JUDY WOODRUFF: Now we turn to Pakistan’s ambassador to the United States, Mahmud Ali Durrani.
Mr. Ambassador, thank you for being here.
MAHMUD ALI DURRANI, Pakistani Ambassador to United States: Pleasure.
JUDY WOODRUFF: First, do you have any new information about who or what was behind this?
MAHMUD ALI DURRANI: No, I don’t have new information, but my assessment is that probably it is the same people who tried to kill Musharraf three times, who tried to kill our prime minister, and the same people who are carrying out suicide bombings on a daily basis in Pakistan. It is the extremists and terrorists.
JUDY WOODRUFF: So, to those suspicions that Mr. Musharraf or his supporters had anything to do with this, as we just heard the reporter Griff Witte saying.
MAHMUD ALI DURRANI: Yes, you see what has happened is — and I saw from film clips, too — people were very frustrated. They were very upset. They lost a leader just after she has finished her speech. And it is a day of mourning for Pakistan, no doubt.
So, there is a level of frustration and people have voiced that against the government and probably against President Musharraf. But I think a saner look at it, it is very obvious it is extremists and terrorists. In fact, they had a common enemy, Musharraf and Benazir.
JUDY WOODRUFF: You spoke to President Musharraf earlier today. What was his personal reaction?
MAHMUD ALI DURRANI: Yes, I spoke to him, I think, about an hour-and-a-half or two hours maybe after the event. He was very upset. He was very disturbed.
All that he said was that: I’m going to declare mourning in the country for a couple of days, but this should firm up our resolve to a greater extent to fight these extremists and terrorists.
Concerns about future turmoil
JUDY WOODRUFF: You were hearing from -- again from the reporter, Griff Witte with The Washington Post and others...
MAHMUD ALI DURRANI: Yes.
JUDY WOODRUFF: ... across the news today that -- worry that Pakistan is going to dissolve into chaos. Are you worried about that?
MAHMUD ALI DURRANI: No, I'm not. Pakistan has gone through chaos. It has gone through problems. It has gone through, you know, situations like this, natural catastrophes. We are a very strong people, in spite of all what people think. And, God willing, we will come out of this stronger.
JUDY WOODRUFF: The concerns also being raised that the election now can't go forward. You have one party, Benazir Bhutto's party, completely in disarray. You have Mr. Sharif saying he is not going to participate in the election.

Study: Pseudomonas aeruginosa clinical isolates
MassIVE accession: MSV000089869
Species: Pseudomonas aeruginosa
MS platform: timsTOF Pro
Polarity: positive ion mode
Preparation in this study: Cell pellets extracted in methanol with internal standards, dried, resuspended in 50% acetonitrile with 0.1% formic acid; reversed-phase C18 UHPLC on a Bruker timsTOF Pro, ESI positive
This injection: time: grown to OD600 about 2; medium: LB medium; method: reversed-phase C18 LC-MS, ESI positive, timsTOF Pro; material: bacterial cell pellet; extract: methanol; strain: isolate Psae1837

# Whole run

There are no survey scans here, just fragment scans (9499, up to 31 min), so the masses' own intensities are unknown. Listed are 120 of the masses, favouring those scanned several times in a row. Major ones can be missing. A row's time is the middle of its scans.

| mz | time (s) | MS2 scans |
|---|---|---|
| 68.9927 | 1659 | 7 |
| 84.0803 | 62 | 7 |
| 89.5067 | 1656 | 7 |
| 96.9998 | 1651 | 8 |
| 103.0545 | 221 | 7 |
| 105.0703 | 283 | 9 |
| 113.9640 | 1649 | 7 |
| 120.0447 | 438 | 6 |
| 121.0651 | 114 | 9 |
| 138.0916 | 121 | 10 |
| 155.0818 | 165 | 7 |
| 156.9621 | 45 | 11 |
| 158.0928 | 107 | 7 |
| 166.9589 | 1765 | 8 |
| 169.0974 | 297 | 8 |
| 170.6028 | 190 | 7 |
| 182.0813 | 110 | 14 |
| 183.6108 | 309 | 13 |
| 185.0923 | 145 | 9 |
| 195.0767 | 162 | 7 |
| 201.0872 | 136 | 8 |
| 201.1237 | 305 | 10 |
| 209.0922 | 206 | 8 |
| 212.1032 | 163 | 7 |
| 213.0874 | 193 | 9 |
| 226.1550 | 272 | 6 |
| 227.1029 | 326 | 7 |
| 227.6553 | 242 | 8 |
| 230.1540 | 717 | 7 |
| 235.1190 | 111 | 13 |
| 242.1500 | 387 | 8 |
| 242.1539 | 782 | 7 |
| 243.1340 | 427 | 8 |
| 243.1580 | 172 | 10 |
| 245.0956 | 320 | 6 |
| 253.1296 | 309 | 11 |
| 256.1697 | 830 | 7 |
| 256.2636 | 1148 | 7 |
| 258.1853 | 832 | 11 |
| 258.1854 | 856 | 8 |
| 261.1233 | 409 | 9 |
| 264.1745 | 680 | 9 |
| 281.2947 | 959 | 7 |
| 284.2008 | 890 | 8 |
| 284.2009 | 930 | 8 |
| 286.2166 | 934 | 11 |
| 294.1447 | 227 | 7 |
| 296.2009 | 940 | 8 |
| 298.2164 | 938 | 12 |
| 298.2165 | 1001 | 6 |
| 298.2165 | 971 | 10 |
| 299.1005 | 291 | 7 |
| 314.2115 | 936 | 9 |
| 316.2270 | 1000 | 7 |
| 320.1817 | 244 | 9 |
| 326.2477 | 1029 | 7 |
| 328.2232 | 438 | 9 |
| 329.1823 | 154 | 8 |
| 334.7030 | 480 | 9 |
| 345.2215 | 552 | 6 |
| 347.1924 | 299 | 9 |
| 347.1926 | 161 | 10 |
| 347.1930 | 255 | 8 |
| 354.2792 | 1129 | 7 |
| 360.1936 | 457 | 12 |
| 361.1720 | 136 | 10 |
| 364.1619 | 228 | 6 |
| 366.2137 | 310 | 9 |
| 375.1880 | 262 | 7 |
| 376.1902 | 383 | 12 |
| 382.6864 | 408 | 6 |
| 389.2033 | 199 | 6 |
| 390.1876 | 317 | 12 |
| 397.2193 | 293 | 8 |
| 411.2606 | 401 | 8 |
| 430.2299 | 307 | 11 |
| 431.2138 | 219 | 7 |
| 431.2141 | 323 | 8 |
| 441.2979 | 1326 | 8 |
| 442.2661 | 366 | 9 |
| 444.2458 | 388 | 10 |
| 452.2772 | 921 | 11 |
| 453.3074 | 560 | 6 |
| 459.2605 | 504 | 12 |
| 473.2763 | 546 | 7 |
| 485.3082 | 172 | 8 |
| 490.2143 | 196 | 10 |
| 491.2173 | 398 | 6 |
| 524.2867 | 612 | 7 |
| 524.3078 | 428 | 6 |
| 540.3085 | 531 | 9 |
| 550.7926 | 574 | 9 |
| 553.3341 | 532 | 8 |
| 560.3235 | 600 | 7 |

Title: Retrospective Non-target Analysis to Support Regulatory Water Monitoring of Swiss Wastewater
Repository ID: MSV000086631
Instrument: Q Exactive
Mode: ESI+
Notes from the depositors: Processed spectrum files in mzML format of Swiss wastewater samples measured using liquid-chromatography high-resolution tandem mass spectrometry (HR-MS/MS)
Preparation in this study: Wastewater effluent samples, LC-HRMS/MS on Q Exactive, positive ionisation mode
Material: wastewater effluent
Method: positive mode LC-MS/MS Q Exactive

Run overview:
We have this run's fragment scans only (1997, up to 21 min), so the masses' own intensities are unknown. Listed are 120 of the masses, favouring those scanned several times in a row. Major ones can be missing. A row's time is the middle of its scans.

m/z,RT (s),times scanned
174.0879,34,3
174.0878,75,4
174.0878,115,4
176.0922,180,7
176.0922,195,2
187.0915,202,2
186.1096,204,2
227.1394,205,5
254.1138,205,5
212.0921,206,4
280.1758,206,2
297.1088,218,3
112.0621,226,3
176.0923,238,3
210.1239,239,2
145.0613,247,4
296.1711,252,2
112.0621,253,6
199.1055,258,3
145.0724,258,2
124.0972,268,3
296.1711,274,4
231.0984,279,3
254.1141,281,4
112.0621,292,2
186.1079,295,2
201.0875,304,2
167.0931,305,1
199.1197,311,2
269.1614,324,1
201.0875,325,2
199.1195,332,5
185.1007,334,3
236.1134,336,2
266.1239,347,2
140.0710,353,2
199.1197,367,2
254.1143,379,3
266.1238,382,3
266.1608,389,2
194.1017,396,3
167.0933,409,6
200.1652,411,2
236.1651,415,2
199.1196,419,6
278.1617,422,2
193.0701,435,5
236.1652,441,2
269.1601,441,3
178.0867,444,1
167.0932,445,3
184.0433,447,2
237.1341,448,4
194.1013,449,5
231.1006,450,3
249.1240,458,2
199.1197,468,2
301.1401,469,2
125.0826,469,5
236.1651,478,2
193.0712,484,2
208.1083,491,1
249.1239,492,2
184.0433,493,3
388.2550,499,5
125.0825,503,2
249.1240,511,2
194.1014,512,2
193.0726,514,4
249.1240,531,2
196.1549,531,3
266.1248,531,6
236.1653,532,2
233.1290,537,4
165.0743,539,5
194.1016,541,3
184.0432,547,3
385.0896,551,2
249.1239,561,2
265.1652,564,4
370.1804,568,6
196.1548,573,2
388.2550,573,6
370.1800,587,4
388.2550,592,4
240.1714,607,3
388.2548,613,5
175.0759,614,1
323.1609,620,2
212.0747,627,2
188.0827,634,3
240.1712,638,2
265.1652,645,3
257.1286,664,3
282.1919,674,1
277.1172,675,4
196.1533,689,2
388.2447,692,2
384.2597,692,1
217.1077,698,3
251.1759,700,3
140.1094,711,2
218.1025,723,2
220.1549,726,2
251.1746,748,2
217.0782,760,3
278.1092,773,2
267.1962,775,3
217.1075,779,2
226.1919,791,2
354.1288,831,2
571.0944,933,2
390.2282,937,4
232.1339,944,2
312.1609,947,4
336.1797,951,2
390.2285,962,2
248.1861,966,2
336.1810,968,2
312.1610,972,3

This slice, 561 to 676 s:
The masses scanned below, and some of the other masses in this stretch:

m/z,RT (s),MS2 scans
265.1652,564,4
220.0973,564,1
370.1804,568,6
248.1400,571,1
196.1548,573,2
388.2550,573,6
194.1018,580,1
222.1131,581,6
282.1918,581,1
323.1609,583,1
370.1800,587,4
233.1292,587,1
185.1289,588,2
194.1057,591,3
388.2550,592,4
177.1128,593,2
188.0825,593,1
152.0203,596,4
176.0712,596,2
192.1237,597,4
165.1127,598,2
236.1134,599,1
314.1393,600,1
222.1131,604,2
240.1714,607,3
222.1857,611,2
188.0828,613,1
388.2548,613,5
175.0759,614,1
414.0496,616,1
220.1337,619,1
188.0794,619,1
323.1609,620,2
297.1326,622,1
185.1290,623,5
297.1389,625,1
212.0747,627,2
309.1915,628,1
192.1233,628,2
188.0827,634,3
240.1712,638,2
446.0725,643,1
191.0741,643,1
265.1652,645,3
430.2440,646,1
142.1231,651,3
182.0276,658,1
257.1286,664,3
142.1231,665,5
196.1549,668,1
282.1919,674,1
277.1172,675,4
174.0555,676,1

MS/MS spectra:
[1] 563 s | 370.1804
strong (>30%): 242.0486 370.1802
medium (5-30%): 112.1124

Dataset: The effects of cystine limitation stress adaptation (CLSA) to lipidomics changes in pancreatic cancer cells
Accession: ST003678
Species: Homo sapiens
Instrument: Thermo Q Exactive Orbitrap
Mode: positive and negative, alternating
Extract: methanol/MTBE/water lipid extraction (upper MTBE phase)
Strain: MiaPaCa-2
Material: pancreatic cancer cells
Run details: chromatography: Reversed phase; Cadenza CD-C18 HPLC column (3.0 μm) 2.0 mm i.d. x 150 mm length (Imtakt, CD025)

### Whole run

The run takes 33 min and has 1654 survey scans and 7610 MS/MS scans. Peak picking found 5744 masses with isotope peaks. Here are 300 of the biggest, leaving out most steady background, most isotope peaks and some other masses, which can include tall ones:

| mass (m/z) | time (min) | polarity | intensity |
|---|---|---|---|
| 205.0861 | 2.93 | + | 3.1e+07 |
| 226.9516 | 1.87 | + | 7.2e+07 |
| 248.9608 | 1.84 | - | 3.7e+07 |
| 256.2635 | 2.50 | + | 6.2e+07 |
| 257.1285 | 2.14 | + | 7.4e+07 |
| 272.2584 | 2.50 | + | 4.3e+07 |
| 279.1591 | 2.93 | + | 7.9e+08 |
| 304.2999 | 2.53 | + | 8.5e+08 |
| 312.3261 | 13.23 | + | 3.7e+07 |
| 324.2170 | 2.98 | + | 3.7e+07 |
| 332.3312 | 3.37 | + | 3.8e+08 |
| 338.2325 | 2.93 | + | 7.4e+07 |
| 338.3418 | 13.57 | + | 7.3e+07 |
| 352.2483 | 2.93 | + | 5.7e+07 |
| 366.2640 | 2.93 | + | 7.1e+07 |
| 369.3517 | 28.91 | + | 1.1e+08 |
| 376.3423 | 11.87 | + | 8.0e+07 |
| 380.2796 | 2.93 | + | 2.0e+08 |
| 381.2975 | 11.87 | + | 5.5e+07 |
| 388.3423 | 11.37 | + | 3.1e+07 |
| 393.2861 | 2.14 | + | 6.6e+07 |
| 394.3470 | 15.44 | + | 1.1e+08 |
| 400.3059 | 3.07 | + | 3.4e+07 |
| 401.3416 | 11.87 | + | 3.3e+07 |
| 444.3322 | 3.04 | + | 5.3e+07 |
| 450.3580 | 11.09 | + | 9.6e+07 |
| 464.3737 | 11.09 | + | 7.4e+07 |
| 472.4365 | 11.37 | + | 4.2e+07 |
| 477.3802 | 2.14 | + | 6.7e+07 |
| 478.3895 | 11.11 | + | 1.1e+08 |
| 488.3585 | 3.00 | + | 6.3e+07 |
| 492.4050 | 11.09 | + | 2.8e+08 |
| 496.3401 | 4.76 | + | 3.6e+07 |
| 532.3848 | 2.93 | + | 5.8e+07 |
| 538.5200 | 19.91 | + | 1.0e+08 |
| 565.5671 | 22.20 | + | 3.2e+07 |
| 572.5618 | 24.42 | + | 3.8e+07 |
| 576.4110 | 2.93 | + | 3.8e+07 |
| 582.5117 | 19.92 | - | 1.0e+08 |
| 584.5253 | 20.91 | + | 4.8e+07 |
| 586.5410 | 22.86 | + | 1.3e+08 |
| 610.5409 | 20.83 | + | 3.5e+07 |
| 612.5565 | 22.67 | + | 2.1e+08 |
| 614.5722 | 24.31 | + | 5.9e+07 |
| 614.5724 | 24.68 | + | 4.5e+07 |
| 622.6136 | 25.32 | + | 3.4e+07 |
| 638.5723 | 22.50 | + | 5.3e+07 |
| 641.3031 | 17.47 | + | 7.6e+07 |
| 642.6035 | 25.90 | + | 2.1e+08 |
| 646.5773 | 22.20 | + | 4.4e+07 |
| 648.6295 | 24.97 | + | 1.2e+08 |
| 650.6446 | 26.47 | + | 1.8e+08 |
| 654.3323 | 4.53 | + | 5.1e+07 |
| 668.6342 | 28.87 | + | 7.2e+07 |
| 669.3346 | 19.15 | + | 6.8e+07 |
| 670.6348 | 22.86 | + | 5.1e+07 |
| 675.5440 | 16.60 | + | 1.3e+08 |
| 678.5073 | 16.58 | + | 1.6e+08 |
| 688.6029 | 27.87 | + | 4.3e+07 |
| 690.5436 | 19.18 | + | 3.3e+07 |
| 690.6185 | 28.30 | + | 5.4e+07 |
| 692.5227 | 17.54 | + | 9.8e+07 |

MAHMUD ALI DURRANI: Yes.
JUDY WOODRUFF: How can the election go forward?
MAHMUD ALI DURRANI: Well, let's wait and see. Let's not prejudge this, because let's see how events unfold.
To the best of my knowledge, the PPP has not said that they're going to go into election. Mr. Nawaz Sharif, even earlier, had decided that he's not going to go into election, but he will still join in. We hope that he again decides that he should join in.
But, besides him, there are over 40 -- there are around 47 or 49 political parties which are participating. The previous ruling government party was participating. The PPP will participate and all the other major parties are participating.
JUDY WOODRUFF: But it has no leader now.
MAHMUD ALI DURRANI: No, there will always be a leader. Vacuums are always filled. And I'm sure the PPP, in its greater judgment, will pick out the right successor for her.
JUDY WOODRUFF: What about the despair that was described, the despair among ordinary Pakistanis, that democracy is now just a distant dream?
MAHMUD ALI DURRANI: No, I beg to disagree.
There is a despair, yes, definitely, among her supporters that their beloved leader has gone, gone forever, its only voice. So, that despair is there. But I don't think that necessarily translates into despair that Pakistan is falling apart or there will be no democracy.
I think the people of Pakistan are for democracy. And come what may, I think, sooner or later, we will have democracy.
Questioning security measures
JUDY WOODRUFF: Mr. Ambassador, an important question for you, and that is accusations being raised today by -- they had been raised by Benazir Bhutto herself. They are being raised today by her supporters and by others that the Musharraf, your government, didn't do enough to protect her, that there were repeated requests for protection, security, and that that protection was never provided.
MAHMUD ALI DURRANI: No.
To the best of my information, I think the amount of protection that is being provided to -- or was provided to Benazir and all the other opposition leaders is almost the same that has been provided to the prime minister and the president.
But a suicide attacker is a suicide attacker. And especially with political leaders, when they have to go out -- What is the word for that? -- go out and meet their supporters, shake hands with them, you saw that clip before she went into the vehicle. If you saw that, there were security people around her. But, in a situation like this, where there's a suicide bomber, it's probably impossible for the best security system in the world able to stop them.
JUDY WOODRUFF: So, you know for a fact that she was given the protection she asked for?
MAHMUD ALI DURRANI: Absolutely. Absolutely.
I would say she was given not exactly what maybe she may ask for, but, for Pakistan's environment, I think she was given the best protection possible.
JUDY WOODRUFF: Pakistan's Ambassador to the United States Mahmud Ali Durrani, we thank you very much for being with us on this day.
MAHMUD ALI DURRANI: Pleasure. Thank you.
JUDY WOODRUFF: We appreciate it.
MAHMUD ALI DURRANI: Thank you.